Special Issue 11 (1) 2019 “Exploring the spiritual in music: Interdisciplinary dialogues in music, wellbeing and education” – Article (first published on 24 November 2019)
Finding God in the intuitive: Reclaiming the therapist’s spirituality
University of the West of England; Avon and Wiltshire Mental Health Partnership (NHS), UK
This article presents a selection of case studies exploring the theme of music and spirituality and offers a theoretical frame for clinical practice. I intend to draw a direct link between my own spirituality (Christian) and the role of the intuitive in the therapeutic process, inviting the reader to re-frame the article within their own world view. Recent research has highlighted the relative sparsity of published material related to the role of a therapist’s spirituality in the therapeutic relationship. This may be due to a number of factors, not least that most therapists are operating within secular contexts and theoretical frameworks, and are likely to experience resistance or even dismissal if their personal spiritual beliefs are explicitly expressed within their practice. Similarly, a definition of intuition within a robust theoretical framework has proven to be evasive. The very nature of intuition (and indeed spirituality) creates a bias away from the evidence-based practice that is held in such high esteem through most therapeutic disciplines. In this article, I propose a framework for therapeutic practice that gives permission for the therapist to embrace their spiritual belief system as an essential core of their clinical work. I build my discussion on a definition of spirituality that implies an external divine being (God) who can be in relationship with the therapist and client. From this basis I suggest that moments of intuition need not be seen as mysterious and inexplicable, but rather as the influence of the divine.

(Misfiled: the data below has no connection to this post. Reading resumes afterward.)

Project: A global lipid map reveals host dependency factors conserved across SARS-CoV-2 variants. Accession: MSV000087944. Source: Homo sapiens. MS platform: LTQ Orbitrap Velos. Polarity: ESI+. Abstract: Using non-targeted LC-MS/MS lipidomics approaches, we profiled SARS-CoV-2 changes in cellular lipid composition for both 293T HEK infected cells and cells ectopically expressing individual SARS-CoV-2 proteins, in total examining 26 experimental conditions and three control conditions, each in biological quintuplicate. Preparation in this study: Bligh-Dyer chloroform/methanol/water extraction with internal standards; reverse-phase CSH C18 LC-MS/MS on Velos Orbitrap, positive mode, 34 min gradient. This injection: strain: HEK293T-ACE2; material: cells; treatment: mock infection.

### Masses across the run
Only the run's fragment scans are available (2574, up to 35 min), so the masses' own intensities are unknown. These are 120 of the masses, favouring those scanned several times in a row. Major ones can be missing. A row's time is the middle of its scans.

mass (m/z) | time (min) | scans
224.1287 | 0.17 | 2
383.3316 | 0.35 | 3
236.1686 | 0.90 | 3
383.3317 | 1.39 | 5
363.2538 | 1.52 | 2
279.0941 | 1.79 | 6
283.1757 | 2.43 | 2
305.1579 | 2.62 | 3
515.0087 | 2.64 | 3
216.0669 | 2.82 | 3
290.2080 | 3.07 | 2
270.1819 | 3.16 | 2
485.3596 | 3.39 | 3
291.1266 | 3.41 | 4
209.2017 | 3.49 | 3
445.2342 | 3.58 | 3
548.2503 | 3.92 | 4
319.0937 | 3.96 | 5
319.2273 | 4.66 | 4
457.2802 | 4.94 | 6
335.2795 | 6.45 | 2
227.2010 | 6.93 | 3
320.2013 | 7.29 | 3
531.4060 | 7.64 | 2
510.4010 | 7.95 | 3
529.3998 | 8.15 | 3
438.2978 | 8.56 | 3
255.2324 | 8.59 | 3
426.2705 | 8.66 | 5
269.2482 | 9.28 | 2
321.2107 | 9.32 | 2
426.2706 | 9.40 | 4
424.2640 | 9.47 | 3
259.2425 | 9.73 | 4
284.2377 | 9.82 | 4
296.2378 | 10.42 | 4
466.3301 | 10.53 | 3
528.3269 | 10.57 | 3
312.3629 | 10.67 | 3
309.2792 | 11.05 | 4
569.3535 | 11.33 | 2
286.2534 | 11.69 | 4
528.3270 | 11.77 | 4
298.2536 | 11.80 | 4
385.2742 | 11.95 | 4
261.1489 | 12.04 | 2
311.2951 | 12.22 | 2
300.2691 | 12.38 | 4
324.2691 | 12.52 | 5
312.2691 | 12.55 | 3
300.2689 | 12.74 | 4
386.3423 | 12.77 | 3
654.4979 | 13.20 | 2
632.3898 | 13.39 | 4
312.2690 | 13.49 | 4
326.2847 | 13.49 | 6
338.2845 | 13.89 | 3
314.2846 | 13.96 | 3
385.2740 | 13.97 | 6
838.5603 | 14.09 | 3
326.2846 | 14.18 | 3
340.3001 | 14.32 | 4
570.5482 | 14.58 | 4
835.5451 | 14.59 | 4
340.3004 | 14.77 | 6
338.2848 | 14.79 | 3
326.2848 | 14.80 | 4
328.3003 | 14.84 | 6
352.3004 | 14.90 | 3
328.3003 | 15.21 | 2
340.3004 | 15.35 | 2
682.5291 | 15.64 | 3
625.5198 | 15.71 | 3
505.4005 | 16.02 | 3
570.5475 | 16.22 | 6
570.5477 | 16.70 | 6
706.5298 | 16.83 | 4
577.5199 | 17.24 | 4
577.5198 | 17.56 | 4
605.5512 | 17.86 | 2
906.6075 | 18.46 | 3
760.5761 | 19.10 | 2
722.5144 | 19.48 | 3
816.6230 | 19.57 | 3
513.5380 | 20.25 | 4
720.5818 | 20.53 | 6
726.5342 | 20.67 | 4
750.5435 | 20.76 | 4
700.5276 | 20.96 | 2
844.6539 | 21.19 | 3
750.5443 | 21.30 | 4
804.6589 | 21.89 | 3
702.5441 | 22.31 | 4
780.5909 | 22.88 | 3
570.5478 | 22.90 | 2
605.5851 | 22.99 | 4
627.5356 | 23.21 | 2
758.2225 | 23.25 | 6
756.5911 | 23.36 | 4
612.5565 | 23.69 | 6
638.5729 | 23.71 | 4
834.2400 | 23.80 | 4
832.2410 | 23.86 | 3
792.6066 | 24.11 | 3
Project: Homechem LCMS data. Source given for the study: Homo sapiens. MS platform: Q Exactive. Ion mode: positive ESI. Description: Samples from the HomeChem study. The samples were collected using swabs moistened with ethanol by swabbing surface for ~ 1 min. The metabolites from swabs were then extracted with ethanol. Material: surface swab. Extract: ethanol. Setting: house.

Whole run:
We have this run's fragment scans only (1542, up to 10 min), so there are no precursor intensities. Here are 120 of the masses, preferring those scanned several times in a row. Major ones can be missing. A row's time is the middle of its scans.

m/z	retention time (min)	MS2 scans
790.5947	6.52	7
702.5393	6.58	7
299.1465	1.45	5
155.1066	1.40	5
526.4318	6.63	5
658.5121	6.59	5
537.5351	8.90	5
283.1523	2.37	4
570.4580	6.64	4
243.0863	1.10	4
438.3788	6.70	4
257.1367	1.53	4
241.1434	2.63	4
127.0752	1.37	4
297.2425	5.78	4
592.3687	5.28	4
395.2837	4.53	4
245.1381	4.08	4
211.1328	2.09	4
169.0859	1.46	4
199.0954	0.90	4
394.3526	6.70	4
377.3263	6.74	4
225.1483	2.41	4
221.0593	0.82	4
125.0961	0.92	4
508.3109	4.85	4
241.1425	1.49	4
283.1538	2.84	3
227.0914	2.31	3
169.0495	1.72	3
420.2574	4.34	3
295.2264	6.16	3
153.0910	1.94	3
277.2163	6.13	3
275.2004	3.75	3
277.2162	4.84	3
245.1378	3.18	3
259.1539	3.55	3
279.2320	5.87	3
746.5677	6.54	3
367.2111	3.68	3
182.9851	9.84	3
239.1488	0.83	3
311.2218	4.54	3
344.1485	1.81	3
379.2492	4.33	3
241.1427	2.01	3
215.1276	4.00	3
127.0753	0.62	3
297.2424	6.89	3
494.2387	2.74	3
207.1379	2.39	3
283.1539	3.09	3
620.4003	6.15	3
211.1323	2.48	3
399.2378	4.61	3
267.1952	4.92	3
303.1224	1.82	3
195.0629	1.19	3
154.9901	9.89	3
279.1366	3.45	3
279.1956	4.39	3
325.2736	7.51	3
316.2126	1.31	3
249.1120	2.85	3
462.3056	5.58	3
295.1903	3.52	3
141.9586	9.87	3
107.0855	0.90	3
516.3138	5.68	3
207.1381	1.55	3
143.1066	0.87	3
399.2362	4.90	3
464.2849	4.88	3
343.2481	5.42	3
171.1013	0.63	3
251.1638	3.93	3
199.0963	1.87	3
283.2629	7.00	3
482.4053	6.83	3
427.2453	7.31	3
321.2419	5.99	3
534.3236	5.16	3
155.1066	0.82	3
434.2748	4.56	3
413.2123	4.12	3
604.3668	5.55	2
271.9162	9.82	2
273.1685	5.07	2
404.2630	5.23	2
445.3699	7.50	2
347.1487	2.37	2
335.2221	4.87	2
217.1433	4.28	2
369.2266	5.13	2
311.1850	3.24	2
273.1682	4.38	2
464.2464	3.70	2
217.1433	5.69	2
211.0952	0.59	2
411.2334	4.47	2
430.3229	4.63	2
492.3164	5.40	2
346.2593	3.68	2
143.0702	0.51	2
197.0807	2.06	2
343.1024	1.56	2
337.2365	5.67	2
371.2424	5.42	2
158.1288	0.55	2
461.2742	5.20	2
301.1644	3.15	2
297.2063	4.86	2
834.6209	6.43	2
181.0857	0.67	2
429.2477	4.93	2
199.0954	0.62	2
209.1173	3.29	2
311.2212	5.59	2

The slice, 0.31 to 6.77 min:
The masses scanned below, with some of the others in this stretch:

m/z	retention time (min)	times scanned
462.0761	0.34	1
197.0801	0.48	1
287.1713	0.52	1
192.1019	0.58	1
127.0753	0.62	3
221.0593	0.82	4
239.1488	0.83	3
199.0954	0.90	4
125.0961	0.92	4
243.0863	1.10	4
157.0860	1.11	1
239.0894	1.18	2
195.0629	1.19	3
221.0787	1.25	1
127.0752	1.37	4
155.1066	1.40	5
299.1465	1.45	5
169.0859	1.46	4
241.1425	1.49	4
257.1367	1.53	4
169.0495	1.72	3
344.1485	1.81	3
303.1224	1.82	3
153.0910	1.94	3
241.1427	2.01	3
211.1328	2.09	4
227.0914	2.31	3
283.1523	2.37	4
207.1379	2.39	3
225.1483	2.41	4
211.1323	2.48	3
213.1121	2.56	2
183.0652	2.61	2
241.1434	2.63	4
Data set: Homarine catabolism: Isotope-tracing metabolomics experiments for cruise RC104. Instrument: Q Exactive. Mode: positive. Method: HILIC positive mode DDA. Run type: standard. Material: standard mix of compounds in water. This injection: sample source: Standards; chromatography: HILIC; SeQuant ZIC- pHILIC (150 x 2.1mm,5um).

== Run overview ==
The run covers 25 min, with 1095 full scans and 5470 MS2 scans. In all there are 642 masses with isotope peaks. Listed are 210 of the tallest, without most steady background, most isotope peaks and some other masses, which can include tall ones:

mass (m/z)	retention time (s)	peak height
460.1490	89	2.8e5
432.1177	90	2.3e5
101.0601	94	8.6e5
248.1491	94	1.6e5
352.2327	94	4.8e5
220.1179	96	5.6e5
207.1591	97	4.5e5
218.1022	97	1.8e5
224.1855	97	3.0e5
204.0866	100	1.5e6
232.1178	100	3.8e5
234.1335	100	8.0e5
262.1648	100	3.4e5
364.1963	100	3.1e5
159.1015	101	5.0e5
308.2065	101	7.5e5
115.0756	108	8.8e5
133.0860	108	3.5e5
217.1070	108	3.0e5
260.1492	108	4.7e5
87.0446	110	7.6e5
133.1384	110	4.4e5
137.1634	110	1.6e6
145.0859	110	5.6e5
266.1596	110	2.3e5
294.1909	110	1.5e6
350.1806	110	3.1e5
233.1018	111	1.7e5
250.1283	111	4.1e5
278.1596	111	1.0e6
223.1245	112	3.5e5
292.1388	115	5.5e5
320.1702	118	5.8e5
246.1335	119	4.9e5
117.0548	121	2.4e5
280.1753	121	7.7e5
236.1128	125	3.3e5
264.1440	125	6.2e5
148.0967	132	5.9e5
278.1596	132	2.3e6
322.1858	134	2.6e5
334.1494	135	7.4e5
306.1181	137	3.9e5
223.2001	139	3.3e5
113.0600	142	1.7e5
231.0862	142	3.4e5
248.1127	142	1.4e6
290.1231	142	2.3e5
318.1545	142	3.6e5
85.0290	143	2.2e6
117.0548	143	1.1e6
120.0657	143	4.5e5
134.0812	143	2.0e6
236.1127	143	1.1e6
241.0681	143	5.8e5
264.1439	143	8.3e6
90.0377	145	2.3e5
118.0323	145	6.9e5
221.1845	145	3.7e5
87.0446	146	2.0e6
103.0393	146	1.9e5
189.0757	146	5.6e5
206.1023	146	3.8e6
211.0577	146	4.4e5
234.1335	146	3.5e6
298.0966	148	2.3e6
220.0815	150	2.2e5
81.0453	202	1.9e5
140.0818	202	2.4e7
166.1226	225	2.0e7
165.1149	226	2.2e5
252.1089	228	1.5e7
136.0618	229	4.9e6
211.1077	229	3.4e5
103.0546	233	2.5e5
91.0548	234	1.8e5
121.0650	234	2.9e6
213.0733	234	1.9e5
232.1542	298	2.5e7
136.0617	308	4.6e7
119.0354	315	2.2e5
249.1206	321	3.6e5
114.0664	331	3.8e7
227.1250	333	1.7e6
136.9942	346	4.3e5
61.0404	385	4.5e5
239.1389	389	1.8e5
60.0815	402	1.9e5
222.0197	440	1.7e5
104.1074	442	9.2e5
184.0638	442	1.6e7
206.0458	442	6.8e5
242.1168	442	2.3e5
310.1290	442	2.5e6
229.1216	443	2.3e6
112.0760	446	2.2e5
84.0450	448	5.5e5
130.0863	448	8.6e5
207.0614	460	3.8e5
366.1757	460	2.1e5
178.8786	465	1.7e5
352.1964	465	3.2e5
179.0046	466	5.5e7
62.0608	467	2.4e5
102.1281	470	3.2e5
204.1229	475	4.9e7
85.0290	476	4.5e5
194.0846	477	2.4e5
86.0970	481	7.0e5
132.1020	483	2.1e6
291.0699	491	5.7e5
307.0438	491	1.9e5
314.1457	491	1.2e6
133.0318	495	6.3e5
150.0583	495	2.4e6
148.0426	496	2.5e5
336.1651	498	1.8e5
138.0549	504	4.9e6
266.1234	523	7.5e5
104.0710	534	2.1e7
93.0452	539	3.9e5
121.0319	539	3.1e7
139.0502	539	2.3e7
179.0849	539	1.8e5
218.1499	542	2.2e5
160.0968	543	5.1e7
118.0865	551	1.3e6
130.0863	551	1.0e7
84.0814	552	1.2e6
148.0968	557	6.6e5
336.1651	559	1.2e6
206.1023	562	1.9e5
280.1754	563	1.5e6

music, therapy, spirituality, God, intuition, healing
Adam Kishtainy is currently Associate Lecturer on the MA Music Therapy programme at the University of the West of England, Music Psychotherapist at Avon and Wiltshire Mental Health Partnership, and clinical supervisor in private practice. Previously he has worked at Children’s Hospice South West as music therapist and chaplain, as a church pastor in a local church, and in areas including prisons and looked after children. The work discussed in this article was completed in his own time and does not necessarily reflect the views of the organisations mentioned. [firstname.lastname@example.org]